What the #$##@ Is Human-centered Design and Why Should Anyone in Recruiting Care?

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Jun 10, 2016
This article is part of a series called ERE Media Conferences.

Jill inherited a recruiting function in a large company with operations in numerous locations across the world, although her primary concern was for the operations within her country. With more than 10 locations, some in remote areas, recruiting had always been a struggle. Attracting qualified people, especially at the salaries they were able to offer, was a challenge.

The processes and attraction strategies she inherited were old, tired, and not very successful. While they managed to fill most of the position they had, it was always difficult, and frequently managers were forced to choose people who were their second choices because their first choice decided on another opportunity.

So here she was — leading a group of tired and overworked recruiters with an outmoded strategy. Rather than just rearrange the chairs on the Titanic, as the saying goes, Jill decided to do something vastly different — she decided to try out something she had heard about called human-centered design.

She engaged a local expert in the design process, and before she or her team realized it, they were embarking on an exciting journey. This expert guided them through the five basic steps of the human-centered design process.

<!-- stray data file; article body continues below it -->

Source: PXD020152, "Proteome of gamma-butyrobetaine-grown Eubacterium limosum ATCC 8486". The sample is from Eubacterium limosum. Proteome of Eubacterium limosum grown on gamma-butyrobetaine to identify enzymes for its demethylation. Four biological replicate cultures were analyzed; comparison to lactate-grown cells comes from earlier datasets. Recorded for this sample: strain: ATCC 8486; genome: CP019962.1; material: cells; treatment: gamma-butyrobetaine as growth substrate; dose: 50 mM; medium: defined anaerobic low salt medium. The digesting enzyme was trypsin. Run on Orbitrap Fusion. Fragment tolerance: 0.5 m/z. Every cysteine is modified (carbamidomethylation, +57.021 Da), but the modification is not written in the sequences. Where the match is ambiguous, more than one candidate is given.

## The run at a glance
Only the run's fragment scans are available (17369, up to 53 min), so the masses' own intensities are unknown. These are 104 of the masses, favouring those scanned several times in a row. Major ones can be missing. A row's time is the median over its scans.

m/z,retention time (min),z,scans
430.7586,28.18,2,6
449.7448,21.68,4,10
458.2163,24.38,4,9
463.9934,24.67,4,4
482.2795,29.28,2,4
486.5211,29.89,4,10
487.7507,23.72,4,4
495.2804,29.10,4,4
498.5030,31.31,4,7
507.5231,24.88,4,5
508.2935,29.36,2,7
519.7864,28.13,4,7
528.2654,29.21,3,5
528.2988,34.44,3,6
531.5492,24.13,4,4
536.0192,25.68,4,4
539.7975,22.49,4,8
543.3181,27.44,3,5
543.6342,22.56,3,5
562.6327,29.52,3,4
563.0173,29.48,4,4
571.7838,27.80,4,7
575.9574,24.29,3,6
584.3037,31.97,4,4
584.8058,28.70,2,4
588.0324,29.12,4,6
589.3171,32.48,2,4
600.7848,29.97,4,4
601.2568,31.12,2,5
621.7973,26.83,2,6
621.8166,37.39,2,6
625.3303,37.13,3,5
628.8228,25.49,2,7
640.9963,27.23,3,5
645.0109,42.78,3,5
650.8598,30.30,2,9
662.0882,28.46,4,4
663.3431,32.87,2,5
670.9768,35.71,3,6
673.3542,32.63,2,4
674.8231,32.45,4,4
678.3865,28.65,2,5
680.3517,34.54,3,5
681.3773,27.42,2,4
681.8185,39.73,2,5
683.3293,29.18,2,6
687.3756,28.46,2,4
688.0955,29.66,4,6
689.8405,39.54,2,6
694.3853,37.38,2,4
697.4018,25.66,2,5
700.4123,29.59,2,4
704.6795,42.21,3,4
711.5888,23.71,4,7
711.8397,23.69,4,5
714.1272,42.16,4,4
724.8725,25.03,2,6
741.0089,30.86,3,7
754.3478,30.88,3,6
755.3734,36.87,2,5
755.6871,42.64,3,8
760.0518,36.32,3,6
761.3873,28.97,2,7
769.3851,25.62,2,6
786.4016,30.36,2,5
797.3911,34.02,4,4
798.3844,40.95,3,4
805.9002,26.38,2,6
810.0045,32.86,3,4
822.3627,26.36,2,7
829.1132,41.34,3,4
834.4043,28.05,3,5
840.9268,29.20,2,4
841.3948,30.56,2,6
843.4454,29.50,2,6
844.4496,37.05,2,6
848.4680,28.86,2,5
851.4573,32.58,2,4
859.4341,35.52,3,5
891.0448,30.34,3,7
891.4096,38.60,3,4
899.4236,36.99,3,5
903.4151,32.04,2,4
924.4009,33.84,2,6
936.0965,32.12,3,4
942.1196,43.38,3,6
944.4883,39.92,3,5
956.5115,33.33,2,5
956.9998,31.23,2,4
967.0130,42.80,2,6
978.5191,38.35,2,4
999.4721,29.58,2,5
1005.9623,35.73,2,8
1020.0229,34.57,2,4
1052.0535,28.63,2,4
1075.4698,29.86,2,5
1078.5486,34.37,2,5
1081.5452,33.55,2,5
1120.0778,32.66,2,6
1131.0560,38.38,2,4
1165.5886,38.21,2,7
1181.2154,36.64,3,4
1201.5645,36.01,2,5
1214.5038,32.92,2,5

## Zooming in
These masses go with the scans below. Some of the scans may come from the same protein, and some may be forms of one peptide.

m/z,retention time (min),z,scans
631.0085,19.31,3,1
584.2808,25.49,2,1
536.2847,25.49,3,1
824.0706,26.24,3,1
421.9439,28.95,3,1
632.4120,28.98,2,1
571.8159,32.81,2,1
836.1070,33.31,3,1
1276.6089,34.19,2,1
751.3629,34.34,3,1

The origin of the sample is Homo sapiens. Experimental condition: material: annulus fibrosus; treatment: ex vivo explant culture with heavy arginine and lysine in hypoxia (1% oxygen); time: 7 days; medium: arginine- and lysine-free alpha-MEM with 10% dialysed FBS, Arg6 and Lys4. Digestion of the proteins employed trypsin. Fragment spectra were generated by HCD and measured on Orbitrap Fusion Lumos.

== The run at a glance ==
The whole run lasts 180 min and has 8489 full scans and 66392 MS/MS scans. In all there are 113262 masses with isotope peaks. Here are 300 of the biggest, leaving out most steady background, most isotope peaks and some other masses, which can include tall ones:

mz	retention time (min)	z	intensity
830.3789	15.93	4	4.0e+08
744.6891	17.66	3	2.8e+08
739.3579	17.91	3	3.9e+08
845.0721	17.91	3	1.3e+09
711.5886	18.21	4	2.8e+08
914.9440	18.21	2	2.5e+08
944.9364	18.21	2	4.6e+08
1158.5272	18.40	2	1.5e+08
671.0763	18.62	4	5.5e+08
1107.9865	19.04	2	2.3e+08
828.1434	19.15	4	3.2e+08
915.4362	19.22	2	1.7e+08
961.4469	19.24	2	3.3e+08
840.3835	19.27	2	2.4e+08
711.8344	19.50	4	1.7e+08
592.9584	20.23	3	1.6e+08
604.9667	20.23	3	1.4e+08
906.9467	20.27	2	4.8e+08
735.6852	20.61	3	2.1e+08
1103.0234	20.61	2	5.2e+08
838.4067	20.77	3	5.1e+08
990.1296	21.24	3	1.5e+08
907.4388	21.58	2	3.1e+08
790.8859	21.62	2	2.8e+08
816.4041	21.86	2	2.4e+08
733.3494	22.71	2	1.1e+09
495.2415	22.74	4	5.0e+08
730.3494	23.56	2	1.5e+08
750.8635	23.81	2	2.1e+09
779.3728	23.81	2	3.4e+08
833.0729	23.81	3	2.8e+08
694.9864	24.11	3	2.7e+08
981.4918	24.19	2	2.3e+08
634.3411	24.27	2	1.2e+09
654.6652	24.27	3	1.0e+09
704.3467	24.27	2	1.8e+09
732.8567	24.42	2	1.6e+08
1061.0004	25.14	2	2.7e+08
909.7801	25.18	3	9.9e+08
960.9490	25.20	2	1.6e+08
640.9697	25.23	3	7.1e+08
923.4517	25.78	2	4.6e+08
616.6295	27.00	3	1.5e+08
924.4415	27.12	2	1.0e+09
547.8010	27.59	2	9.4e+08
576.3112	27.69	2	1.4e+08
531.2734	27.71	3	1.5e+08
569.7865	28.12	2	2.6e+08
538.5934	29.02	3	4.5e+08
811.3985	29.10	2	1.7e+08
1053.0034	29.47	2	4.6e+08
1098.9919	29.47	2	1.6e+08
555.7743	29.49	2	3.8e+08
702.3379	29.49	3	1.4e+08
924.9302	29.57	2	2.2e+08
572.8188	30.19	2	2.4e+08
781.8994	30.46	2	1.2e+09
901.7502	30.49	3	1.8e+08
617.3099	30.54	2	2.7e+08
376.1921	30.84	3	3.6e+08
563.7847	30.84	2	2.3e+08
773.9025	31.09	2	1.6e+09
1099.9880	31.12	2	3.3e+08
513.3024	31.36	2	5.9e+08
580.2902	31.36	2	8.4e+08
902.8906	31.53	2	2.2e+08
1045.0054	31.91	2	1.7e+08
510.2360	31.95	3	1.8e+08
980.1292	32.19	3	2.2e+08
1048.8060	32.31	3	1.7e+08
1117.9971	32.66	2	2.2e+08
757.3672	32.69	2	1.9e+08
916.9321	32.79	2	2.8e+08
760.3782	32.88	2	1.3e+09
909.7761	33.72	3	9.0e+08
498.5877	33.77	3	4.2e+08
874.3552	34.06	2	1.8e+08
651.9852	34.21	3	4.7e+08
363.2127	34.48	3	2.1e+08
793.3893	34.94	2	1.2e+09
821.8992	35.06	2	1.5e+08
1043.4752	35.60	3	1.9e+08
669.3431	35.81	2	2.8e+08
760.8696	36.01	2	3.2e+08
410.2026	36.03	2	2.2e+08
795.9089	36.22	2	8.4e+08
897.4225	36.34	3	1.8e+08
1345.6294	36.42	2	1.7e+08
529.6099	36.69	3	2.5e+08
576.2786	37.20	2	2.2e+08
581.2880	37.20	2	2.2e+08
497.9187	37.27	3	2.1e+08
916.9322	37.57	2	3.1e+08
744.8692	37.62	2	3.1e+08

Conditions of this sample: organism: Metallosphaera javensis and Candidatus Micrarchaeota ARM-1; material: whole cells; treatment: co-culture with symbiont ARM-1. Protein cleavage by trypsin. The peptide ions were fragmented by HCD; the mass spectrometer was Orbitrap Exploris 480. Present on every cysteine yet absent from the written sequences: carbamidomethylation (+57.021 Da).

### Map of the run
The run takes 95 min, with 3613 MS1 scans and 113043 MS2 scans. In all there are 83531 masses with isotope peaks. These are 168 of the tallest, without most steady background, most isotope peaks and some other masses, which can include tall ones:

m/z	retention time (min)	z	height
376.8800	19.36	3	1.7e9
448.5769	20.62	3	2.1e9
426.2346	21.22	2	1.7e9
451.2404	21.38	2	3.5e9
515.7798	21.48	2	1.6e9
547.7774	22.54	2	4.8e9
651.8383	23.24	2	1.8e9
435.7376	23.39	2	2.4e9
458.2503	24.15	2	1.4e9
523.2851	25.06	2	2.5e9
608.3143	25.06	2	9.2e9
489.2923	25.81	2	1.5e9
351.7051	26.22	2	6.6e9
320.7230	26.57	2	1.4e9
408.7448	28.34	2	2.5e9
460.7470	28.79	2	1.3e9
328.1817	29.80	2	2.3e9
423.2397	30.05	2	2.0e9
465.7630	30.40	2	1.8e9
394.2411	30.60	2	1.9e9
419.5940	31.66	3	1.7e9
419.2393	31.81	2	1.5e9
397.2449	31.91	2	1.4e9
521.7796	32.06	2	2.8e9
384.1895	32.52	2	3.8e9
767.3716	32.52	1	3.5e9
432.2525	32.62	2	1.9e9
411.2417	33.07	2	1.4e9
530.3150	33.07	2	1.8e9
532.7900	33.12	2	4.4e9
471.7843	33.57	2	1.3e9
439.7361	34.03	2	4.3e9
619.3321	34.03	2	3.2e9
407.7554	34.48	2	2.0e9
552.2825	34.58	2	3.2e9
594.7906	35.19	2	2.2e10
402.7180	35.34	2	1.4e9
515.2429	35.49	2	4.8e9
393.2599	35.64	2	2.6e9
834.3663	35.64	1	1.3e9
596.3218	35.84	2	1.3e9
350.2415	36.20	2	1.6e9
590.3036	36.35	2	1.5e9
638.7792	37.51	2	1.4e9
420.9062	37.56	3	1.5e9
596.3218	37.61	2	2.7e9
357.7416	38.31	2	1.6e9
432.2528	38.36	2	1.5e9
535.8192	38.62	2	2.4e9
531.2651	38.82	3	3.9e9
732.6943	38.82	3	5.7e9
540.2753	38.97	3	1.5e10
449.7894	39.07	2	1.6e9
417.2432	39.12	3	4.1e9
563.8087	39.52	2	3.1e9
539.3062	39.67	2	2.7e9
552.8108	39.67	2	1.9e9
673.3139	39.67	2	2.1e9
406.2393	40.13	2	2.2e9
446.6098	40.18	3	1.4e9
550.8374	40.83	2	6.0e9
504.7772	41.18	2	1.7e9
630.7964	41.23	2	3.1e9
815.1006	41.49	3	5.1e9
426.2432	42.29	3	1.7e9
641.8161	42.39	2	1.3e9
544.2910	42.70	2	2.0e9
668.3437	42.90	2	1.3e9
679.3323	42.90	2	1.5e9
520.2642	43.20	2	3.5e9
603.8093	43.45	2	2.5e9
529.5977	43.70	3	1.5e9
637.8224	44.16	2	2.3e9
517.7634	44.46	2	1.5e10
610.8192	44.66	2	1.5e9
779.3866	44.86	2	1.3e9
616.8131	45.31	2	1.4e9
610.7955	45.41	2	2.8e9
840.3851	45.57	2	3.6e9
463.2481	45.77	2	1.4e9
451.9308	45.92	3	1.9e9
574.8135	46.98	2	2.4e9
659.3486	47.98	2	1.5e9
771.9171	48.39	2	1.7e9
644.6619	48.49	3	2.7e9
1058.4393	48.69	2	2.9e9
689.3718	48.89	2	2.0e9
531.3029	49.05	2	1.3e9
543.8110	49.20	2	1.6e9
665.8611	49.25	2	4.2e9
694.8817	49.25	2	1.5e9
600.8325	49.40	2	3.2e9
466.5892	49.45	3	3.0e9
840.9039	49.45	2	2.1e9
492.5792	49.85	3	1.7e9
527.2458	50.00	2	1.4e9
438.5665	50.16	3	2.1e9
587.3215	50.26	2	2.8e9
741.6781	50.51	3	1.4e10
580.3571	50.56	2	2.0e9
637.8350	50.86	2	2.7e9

The first step was to really nail down the problems they were dealing with. This meant expressing those problems in clear terms without any explanations or excuses. They got together with hiring managers and some of the line workers and began a dialogue about the issues they faced, the reality of working at this company, and the challenges employees faced at these remote locations.

Their end statement was simple but direct: Tough working conditions, remote locations, and only average pay made their opportunities unattractive.

They also learned that their application process was too long and difficult and caused slightly over half of those who started to apply to leave before completing the process.

Once this was clear and once management understood the challenges, the second step was to identify the positions that were most critical and important to the company. They kept this list to five key positions that had to be filled with solid performers in order to meet customer needs and output targets.

This list included two types of engineers, an operations leader, a sales manager, and a customer relations expert.

Their third and crucial step was to begin outlining a new approach to attracting these types of people. This took them several weeks of discussions and meeting with focus groups but they eventually landed on an approach that they felt would be successful. They soon realized that one marketing message would not work, nor would their previous career site content. Each of these positions required a different attraction strategy and different messaging. They experimented in focus groups, brainstormed and crowdsourced ideas with employees, and even tried some of the messaging on current candidates. When they had put together some rough concepts, they engaged a marketing person to help shape them into statements and content for their new career site. They decided to create a few targeted videos explaining what these various roles contributed and what those who took the jobs would receive from the company in terms of intangible benefits.